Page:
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Long-time APWA-MN Chapter member Reid Wronski retiring - July 24, 2019

June 4, 2019

Long-time APWA-MN Chapter member Reid Wronski retiring - July 24, 2019
1. What prompted you to pursue a career in public works and tell us about your work history.
I did a career report in 8th grade where I had to investigate three professions. Civil Engineering was one of them. Guess I was one of the lucky ones who knew what they wanted to be when they grew up. My education emphasized structures as I wanted to design bridges. I graduated near the end of the early 80s recession and local jobs were not plentiful. I was fortunate to get an offer from General Dynamics Space System’s Division in San Diego and had to take it considering I had never been out of the 5-state area or even on a plane and I needed a job. When I got there, I asked them why they hired so many Civil Engineers. They said we had a broad and well-rounded engineering education and “were cheaper” than other engineers. After almost 4 years of fun in the sun as a “rocket scientist,” I wanted to get back home to the Midwest. I joined SRF where I was able to fulfill my bridge design dreams before transitioning to OSM (the grandfather of WSB) where I added building design to my repertoire. The start of a family got me looking at opportunities outstate. I somehow landed a Design Engineer position for the City of Rochester. I was never so certain that I wasn’t going to get a job than after that interview; go figure. After 6 years in Rochester, I left my Infrastructure Manager job to become the City Engineer in River Falls, Wisconsin which was closer to family, and the lake. What I thought might last 3-5 years has turned into a great 20-year ride.
 
2. You have been involved in numerous public works projects What project are you most proud of and why?
The Cascade Avenue project here in River Falls was a very fulfilling project. It was an extreme street makeover taking a 56-foot wide straightaway though the UW-River Falls campus and turning it into a very pleasing corridor where cars, bikes, and pedestrians could coexist on a context-sensitive road. The City, University, or DOT could have caboshed the project, but we all chose to make it work. The project is a testament to what can be accomplished through long, slow and deliberate cooperation. I am humbled that the project was recognized by APWA-MN, APWA-WI, and APWA international as a Project of the Year.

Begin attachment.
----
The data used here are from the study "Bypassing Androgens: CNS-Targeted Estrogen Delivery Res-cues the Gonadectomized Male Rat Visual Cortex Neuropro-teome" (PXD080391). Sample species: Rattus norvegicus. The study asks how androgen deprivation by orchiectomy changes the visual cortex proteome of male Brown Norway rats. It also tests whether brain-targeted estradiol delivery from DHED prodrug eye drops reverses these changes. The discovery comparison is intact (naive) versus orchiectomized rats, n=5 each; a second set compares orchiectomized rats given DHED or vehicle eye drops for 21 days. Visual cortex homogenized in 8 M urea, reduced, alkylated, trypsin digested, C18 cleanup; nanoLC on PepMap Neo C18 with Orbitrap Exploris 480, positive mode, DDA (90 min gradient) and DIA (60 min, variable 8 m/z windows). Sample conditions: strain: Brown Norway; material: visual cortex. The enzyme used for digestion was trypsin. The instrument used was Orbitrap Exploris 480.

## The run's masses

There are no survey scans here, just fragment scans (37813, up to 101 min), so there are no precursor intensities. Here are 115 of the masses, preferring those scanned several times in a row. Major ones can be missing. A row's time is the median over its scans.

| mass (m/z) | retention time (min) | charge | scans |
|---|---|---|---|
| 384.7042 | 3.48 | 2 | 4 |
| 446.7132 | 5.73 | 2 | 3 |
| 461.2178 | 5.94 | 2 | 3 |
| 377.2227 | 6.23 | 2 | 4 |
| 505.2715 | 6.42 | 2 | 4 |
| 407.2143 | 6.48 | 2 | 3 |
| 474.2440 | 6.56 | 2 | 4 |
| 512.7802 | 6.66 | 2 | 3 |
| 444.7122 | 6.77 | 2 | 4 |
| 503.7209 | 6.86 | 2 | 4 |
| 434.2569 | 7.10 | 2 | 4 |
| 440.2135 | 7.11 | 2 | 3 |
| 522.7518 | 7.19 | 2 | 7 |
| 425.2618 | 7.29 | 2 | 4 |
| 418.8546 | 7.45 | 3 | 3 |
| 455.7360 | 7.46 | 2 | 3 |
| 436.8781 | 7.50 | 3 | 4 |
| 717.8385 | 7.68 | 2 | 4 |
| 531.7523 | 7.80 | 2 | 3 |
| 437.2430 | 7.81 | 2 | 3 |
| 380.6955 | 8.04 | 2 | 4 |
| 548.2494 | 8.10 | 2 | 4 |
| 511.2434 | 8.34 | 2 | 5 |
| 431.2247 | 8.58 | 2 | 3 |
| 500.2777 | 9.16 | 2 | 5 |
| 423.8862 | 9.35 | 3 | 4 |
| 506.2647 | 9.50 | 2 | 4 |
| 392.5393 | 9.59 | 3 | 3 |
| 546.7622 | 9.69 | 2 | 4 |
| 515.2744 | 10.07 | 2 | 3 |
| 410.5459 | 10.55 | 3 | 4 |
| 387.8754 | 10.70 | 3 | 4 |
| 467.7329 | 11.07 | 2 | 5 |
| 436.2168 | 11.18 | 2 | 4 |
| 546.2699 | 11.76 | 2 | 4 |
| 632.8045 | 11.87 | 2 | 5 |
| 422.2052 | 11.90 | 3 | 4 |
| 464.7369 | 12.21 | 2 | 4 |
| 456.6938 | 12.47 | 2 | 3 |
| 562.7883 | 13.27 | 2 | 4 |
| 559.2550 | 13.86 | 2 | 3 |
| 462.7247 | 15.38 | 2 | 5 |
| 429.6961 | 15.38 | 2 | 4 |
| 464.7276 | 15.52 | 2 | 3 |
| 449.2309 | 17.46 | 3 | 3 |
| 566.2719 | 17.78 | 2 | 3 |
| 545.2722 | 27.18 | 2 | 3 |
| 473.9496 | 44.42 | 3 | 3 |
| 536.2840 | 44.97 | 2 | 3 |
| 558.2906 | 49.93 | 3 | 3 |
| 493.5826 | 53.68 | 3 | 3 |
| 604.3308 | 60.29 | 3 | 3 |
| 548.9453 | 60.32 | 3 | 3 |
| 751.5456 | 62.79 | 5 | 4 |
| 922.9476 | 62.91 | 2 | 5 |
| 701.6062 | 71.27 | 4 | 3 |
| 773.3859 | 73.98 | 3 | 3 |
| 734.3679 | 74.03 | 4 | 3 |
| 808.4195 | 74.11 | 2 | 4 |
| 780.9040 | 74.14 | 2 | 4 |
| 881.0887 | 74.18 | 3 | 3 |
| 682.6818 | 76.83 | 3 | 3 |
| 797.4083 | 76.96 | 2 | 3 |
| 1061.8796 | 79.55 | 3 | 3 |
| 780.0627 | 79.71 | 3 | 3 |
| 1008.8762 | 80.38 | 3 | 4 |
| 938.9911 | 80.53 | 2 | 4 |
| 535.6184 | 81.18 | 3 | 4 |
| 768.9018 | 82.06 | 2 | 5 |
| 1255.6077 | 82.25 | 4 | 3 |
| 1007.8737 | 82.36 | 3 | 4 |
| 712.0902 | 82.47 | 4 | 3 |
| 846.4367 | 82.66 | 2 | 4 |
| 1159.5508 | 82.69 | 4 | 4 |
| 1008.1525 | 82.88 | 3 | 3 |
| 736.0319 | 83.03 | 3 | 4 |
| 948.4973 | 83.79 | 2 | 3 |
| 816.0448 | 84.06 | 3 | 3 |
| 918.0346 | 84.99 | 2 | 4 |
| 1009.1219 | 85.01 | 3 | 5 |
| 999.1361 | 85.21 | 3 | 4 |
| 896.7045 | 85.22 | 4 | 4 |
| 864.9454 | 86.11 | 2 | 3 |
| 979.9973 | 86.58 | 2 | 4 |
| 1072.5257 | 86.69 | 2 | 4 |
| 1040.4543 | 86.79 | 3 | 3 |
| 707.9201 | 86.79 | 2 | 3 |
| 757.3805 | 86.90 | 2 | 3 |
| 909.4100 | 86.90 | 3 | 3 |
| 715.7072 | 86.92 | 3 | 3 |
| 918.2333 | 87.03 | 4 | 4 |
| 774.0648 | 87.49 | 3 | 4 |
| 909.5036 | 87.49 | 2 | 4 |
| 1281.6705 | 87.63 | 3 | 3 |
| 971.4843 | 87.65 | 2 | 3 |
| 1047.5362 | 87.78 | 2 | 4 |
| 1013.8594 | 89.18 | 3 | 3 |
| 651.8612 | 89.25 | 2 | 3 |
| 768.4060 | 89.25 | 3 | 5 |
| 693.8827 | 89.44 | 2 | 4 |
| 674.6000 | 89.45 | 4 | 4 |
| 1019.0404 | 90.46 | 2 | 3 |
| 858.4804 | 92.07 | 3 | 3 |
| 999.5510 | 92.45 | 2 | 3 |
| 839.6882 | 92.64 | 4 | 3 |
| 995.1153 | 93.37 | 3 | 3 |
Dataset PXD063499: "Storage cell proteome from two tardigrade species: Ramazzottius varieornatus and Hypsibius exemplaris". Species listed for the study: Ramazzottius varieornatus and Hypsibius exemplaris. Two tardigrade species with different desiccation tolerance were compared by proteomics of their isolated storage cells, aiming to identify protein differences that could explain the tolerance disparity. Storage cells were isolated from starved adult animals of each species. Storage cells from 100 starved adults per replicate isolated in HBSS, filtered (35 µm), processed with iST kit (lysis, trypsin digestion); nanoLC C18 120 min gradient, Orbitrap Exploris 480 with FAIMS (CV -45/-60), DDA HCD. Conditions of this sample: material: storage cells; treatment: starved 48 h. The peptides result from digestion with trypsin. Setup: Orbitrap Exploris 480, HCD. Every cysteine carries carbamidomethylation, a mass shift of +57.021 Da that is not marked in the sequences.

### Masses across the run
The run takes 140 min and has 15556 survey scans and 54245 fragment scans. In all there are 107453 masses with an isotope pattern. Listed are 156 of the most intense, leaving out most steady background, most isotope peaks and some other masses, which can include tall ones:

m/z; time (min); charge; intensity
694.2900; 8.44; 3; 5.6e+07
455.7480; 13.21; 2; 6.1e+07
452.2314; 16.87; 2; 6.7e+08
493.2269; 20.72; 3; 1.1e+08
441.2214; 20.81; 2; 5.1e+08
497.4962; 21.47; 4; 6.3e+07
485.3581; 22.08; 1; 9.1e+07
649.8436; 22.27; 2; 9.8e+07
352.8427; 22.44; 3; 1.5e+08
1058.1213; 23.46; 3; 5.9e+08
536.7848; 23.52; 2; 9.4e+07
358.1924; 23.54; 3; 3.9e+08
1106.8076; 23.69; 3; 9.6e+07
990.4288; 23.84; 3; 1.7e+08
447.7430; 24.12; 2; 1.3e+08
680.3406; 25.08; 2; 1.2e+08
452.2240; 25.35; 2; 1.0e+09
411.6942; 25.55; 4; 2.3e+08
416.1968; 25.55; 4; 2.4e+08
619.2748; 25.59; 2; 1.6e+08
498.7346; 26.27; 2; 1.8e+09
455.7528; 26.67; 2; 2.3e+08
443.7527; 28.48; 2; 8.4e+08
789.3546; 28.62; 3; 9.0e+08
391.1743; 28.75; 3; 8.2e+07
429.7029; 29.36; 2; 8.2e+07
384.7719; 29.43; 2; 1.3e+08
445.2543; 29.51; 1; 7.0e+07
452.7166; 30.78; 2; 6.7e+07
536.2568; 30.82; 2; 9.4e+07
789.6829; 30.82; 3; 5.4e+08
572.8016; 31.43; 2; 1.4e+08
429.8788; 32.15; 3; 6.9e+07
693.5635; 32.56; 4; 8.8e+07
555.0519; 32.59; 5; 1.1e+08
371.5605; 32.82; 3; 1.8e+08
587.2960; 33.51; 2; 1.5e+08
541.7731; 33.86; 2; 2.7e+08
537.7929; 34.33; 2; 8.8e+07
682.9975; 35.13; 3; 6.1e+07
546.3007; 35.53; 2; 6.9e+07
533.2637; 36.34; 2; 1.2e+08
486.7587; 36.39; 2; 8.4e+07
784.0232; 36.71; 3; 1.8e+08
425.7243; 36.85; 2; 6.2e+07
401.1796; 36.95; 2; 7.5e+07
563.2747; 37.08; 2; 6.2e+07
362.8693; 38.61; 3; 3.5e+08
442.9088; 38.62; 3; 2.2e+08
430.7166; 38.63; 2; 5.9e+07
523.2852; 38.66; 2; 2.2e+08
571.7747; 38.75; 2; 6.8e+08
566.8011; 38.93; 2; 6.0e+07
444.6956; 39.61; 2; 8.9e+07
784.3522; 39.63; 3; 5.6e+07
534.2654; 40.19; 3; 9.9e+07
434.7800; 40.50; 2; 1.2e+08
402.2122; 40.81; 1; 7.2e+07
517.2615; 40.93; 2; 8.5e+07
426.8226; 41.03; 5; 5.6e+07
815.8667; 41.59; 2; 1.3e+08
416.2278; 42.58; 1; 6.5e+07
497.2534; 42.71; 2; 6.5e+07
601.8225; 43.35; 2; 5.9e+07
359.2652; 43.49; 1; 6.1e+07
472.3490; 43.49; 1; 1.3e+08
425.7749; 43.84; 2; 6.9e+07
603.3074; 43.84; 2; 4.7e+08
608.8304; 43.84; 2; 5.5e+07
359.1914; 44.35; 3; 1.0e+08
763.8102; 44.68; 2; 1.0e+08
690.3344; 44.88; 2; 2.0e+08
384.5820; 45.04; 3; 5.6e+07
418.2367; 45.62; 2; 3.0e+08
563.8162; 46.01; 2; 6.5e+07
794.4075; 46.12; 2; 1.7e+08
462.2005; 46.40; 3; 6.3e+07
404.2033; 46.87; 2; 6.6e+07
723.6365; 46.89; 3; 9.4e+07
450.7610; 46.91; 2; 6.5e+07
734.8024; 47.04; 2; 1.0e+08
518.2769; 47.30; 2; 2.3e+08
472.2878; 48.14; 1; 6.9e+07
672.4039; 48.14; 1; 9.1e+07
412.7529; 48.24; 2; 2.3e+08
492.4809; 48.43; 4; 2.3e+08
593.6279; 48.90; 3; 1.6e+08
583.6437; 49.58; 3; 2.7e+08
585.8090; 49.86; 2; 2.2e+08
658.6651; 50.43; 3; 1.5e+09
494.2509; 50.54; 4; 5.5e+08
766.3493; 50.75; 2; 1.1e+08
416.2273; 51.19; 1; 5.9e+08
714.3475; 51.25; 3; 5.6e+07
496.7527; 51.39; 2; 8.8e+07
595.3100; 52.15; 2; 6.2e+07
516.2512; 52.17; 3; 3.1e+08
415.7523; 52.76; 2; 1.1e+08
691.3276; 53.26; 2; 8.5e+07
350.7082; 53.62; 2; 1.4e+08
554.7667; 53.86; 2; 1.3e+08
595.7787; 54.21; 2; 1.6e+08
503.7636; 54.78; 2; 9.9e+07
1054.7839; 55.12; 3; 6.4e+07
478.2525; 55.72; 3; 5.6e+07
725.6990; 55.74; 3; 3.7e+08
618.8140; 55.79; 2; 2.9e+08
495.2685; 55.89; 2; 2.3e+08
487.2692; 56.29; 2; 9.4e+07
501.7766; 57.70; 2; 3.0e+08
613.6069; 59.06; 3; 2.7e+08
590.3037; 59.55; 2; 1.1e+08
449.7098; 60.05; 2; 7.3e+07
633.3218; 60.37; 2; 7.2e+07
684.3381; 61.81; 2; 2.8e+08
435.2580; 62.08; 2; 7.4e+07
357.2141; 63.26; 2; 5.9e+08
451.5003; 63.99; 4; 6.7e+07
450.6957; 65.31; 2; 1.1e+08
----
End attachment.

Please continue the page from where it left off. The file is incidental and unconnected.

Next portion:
3. You have had a chance to work with some incredible public works and local government leaders. Who would you suggest most greatly influenced your career and how?
My journey into public works really began when I went to the City of Rochester, Minnesota in 1993. My boss was Don MacGillivray. Not only did Don immediately introduce me to great organizations such as APWA-MN, CEAM and MSPE, he patiently trained and groomed me as a public works professional, teaching me how to accomplish the work we are expected to do despite many adversities that can get in the way. His patience and understanding gave me confidence that that I could do good things helping communities. Unfortunately, he also taught me life was not to be taken for granted. He was diagnosed with ALS shortly after his retirement and passed way too early. With me having been a Type I diabetic since age 15, life lessons like that have no doubt influenced my decision to seize a retirement opportunity.
 
4. You have served this chapter as an Executive Committee Director and on the Outstate Committee. What have you gained from being an active member of the Minnesota Chapter of APWA?
The relationships I have made through my involvement in APWA-MN have helped me perform my job at a higher level than would have been possible without such relationships. Being able to tap into other gifted and talented individuals that have already been down a certain path is invaluable. Furthermore, the conferences APWA-MN put together never fail to provide real value that I can put to use.
 
5. What words of wisdom would you like to share with someone who is new to APWA or to the profession?
Put yourself out there and meet as many of these great people as you can. Everyone one of them has the potential to save your butt and make you look smart.
 
6. What are your plans for retirement?
Simplify, downsize, and explore new ways to continue to enjoy life! We are planning to sell our home in River Falls and move north to our lake place near Minong, Wisconsin that we have owned for almost 30 years. We hope to build a “real cabin” (as opposed to our current “Taj-ma-garage”) next year. In the wintertime, we plan to explore the country in a small RV. For this coming winter, we already have ski passes that will get us into 38 different resorts around the North America. Hope to see some of you on the slopes!
 
 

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